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Increase in resting heart rate over 2 years predicts incidence of diabetes: A 10-year prospective study - 04/02/17

Doi : 10.1016/j.diabet.2016.09.002 
G. Kim a, b, Y.-h. Lee a, b, , J.Y. Jeon c, H. Bang d, B.-W. Lee a, b, E.S. Kang a, b, I.-K. Lee e, B.-S. Cha a, b, C.S. Kim f,
a Department of Internal Medicine, Yonsei University College of Medicine, Seoul, Republic of Korea 
b Graduate School, Yonsei University College of Medicine, Seoul, Republic of Korea 
c Exercise Medicine Center for Diabetes and Cancer Patients, ICONS, Yonsei University, Seoul, Republic of Korea 
d Division of Biostatistics, Department of Public Health Sciences, University of California Davis School of Medicine, Davis, CA, United States 
e Department of Internal Medicine, Kyungpook National University School of Medicine, Republic of Korea 
f Department of Internal Medicine, Hallym University Medical College, Gyeonggi-do, Republic of Korea 

Corresponding author at: Department of Internal Medicine, Yonsei University College of Medicine, 50-1, Yonsei-ro, Seodaemun-gu, Seoul 03722, Republic of Korea. Tel.: +82 2 2228 1943; fax: +82 2 393 6884.Department of Internal Medicine, Yonsei University College of Medicine50-1, Yonsei-ro, Seodaemun-guSeoul 03722Republic of Korea⁎⁎Corresponding author at: Department of Internal Medicine, Hallym University Medical College, 22, Gwanpyeong-ro 170beon-gil, Dongan-gu, Anyang-si, Gyeonggi-do 14068, Republic of Korea. Tel: +82 31 380 6019; fax: +82 31 383 3768.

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Abstract

Objective

The association between resting heart rate (RHR) and the development of diabetes has yet to be fully elucidated, and the relationship between changes in RHR and incidence of diabetes also remains unclear. Our study aimed to investigate the association between changes in RHR over 2 years and the risk of diabetes.

Methods

A total of 7416 adults without diabetes were included. All had participated in the Korean Genome and Epidemiology Study, a community-based, 10-year prospective study in which RHR was measured at baseline and 2 years later. Incident diabetes was defined as fasting blood glucose ≥126mg/dL, 2-h post-load glucose ≥200mg/dL during a 75-g oral glucose tolerance test or current use of diabetes medication. The relative risk of diabetes associated with the 2-year change in RHR was calculated using Cox models.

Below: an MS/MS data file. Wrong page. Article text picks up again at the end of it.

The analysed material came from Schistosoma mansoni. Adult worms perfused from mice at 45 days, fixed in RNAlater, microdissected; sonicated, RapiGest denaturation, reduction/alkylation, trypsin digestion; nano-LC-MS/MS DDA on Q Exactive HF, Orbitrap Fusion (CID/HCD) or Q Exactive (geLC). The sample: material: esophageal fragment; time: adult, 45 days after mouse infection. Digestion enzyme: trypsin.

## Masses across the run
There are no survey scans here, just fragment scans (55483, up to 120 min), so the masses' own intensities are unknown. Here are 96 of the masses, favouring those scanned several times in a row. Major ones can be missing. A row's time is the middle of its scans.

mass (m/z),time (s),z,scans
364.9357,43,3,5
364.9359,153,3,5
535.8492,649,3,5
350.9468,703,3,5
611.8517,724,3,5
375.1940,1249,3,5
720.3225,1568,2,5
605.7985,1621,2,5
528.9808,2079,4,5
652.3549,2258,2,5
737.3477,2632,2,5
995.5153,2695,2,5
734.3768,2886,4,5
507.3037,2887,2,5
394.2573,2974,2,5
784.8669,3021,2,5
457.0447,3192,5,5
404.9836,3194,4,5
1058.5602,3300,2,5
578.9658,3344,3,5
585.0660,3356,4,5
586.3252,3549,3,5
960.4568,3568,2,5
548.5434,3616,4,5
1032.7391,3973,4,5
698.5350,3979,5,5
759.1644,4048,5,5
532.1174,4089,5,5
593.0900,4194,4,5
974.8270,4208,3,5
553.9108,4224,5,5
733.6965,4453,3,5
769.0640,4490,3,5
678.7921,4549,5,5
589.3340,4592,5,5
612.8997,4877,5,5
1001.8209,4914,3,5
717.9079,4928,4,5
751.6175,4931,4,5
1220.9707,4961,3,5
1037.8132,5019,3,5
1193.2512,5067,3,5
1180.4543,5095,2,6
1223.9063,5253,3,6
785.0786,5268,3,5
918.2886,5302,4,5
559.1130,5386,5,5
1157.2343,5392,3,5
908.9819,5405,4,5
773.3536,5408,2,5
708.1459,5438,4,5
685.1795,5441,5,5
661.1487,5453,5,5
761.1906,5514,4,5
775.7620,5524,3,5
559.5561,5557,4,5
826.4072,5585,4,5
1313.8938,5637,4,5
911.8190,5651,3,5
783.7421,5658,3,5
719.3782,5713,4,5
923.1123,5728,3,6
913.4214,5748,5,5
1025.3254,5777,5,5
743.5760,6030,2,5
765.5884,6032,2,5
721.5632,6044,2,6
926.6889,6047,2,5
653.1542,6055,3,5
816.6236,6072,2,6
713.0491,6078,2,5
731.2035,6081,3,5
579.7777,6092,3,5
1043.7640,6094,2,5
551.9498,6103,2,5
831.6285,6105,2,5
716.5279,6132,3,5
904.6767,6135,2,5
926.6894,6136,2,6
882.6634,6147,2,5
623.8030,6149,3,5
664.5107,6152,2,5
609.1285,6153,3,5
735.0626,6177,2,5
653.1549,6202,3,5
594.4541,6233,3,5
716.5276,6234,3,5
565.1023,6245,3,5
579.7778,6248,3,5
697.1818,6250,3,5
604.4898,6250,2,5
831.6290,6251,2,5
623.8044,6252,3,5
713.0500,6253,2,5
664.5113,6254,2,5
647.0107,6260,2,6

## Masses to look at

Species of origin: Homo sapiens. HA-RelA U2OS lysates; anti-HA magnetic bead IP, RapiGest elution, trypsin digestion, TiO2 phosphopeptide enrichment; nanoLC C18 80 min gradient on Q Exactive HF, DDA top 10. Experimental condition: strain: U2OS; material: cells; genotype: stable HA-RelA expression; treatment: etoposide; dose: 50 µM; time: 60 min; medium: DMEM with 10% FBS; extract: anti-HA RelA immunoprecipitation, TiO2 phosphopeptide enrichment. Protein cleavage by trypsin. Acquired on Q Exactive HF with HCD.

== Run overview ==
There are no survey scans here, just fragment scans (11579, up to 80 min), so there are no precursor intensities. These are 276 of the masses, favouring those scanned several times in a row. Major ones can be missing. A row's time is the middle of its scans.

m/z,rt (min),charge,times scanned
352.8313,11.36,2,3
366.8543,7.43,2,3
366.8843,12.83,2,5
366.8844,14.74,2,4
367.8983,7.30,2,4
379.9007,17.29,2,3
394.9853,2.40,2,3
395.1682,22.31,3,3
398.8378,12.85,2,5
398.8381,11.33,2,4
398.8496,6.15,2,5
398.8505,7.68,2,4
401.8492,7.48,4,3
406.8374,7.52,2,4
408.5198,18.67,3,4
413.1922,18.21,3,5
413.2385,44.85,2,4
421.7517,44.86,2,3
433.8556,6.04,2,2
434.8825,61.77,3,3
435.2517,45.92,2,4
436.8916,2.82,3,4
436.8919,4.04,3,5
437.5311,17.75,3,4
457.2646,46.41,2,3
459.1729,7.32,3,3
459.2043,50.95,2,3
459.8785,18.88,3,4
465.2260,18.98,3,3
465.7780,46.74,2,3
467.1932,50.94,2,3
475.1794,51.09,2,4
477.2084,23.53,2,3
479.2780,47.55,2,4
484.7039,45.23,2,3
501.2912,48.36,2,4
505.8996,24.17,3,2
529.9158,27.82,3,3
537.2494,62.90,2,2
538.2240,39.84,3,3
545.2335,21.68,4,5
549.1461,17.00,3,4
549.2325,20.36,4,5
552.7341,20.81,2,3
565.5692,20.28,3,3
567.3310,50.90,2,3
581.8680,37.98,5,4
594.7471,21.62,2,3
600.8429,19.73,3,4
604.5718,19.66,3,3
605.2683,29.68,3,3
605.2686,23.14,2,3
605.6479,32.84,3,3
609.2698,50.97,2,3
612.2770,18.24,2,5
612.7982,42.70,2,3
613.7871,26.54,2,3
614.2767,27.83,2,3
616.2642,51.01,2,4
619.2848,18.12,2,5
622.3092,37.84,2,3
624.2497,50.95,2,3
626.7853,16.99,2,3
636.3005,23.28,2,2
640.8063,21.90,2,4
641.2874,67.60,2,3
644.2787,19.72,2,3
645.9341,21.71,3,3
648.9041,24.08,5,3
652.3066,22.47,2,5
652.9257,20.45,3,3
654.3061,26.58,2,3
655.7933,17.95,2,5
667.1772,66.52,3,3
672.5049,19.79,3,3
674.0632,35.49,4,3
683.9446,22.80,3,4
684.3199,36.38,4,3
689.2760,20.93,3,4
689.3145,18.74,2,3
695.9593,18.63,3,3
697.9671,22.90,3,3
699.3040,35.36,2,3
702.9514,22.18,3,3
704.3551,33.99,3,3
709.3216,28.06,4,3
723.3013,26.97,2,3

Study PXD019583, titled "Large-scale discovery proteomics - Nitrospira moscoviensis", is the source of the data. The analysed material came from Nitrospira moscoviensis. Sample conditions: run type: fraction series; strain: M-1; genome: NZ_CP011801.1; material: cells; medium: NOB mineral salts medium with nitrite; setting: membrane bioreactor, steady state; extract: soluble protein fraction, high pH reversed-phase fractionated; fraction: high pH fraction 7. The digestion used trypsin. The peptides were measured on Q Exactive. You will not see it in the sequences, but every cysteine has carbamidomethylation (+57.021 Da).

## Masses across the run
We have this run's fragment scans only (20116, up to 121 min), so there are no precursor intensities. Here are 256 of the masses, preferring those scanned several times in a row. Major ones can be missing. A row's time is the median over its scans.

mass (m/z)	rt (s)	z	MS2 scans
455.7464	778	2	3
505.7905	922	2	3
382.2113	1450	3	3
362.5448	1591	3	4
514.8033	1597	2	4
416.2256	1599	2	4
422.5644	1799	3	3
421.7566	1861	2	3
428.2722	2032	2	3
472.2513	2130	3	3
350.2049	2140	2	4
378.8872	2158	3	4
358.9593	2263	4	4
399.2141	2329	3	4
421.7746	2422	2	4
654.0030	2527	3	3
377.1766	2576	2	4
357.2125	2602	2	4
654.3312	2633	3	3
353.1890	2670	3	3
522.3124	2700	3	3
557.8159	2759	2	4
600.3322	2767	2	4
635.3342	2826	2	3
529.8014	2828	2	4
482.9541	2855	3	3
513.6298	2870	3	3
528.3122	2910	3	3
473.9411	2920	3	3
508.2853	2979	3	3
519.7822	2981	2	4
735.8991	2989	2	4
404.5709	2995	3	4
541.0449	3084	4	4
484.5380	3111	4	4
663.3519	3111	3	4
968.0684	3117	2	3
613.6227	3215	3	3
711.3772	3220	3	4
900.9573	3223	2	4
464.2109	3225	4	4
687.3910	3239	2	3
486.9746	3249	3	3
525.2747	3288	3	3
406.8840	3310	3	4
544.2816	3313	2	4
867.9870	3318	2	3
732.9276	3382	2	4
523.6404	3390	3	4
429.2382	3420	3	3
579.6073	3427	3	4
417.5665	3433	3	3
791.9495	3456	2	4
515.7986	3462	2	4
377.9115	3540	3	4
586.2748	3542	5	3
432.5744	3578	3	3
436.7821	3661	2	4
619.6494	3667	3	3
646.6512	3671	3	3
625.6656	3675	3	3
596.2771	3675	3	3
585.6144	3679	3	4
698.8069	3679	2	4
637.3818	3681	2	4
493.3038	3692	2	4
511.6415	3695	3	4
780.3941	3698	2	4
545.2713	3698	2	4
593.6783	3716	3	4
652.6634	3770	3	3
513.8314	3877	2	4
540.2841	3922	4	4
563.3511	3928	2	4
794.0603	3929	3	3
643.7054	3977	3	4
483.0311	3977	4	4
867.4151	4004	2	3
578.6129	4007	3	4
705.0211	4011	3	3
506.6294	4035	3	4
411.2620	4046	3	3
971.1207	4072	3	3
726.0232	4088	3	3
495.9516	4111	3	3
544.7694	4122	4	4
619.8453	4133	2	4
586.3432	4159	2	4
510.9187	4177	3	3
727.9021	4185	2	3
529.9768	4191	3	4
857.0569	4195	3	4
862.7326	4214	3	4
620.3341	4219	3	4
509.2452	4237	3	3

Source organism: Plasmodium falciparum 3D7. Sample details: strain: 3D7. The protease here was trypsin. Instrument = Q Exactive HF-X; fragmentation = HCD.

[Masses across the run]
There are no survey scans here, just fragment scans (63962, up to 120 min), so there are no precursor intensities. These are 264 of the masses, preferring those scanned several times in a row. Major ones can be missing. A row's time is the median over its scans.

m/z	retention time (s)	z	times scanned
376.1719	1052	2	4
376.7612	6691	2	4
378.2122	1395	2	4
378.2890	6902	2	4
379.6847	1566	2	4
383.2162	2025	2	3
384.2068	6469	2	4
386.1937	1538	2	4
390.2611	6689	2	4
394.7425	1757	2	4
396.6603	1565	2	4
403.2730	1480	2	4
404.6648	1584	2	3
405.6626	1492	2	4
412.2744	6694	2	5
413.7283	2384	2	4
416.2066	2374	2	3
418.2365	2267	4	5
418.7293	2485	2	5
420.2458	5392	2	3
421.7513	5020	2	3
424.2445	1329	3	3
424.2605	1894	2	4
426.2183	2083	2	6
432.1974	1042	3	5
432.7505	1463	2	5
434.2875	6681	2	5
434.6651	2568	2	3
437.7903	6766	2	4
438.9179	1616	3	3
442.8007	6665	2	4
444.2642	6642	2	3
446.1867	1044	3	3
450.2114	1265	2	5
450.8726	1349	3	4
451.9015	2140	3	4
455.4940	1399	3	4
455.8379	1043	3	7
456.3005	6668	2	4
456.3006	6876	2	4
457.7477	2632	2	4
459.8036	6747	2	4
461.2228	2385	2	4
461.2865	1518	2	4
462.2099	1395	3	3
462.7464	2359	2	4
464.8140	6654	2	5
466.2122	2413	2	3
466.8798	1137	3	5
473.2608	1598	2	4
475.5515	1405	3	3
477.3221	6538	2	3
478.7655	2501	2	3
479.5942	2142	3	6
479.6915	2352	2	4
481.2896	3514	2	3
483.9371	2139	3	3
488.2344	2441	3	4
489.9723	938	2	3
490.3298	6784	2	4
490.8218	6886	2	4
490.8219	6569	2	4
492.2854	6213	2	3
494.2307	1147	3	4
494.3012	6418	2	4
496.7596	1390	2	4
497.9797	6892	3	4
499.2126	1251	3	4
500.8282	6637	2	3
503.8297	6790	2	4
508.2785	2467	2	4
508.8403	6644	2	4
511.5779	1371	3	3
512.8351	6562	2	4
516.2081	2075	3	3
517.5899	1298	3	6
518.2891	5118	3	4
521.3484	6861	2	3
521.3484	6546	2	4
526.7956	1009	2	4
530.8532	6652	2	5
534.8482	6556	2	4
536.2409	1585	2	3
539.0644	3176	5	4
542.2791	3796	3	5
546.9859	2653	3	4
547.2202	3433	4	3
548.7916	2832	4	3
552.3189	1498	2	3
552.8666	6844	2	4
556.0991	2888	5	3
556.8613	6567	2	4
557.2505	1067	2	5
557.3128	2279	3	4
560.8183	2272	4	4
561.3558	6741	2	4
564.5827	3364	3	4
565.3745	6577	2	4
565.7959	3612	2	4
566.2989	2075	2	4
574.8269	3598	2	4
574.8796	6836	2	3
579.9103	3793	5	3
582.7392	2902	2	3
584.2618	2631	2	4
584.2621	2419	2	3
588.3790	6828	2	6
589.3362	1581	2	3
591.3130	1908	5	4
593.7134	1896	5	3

Results

During the 10-year follow-up, 1444 (19.5%) developed diabetes. Compared with RHR increases <5 beats per minute (bpm) over 2 years, increases >10bpm were significantly associated with development of diabetes (adjusted hazard ratio: 1.31, 95% confidence interval: 1.06–1.60), even after adjusting for glycometabolic parameters and baseline RHR. This significant association was attenuated in people who exercised regularly (P=0.650), but remained significant in those not doing any regular exercise (P=0.010).

Conclusion

An increase in RHR over a 2-year follow-up period is significantly associated with a risk of diabetes, independently of baseline RHR and glycometabolic parameters. Further investigations into ways to control RHR as a potential preventative measure against the development of diabetes are now needed.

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Keywords : Autonomic nerve system, Diabetes, Heart rate, Prospective, Risk factor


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Vol 43 - N° 1

P. 25-32 - février 2017 Retour au numéro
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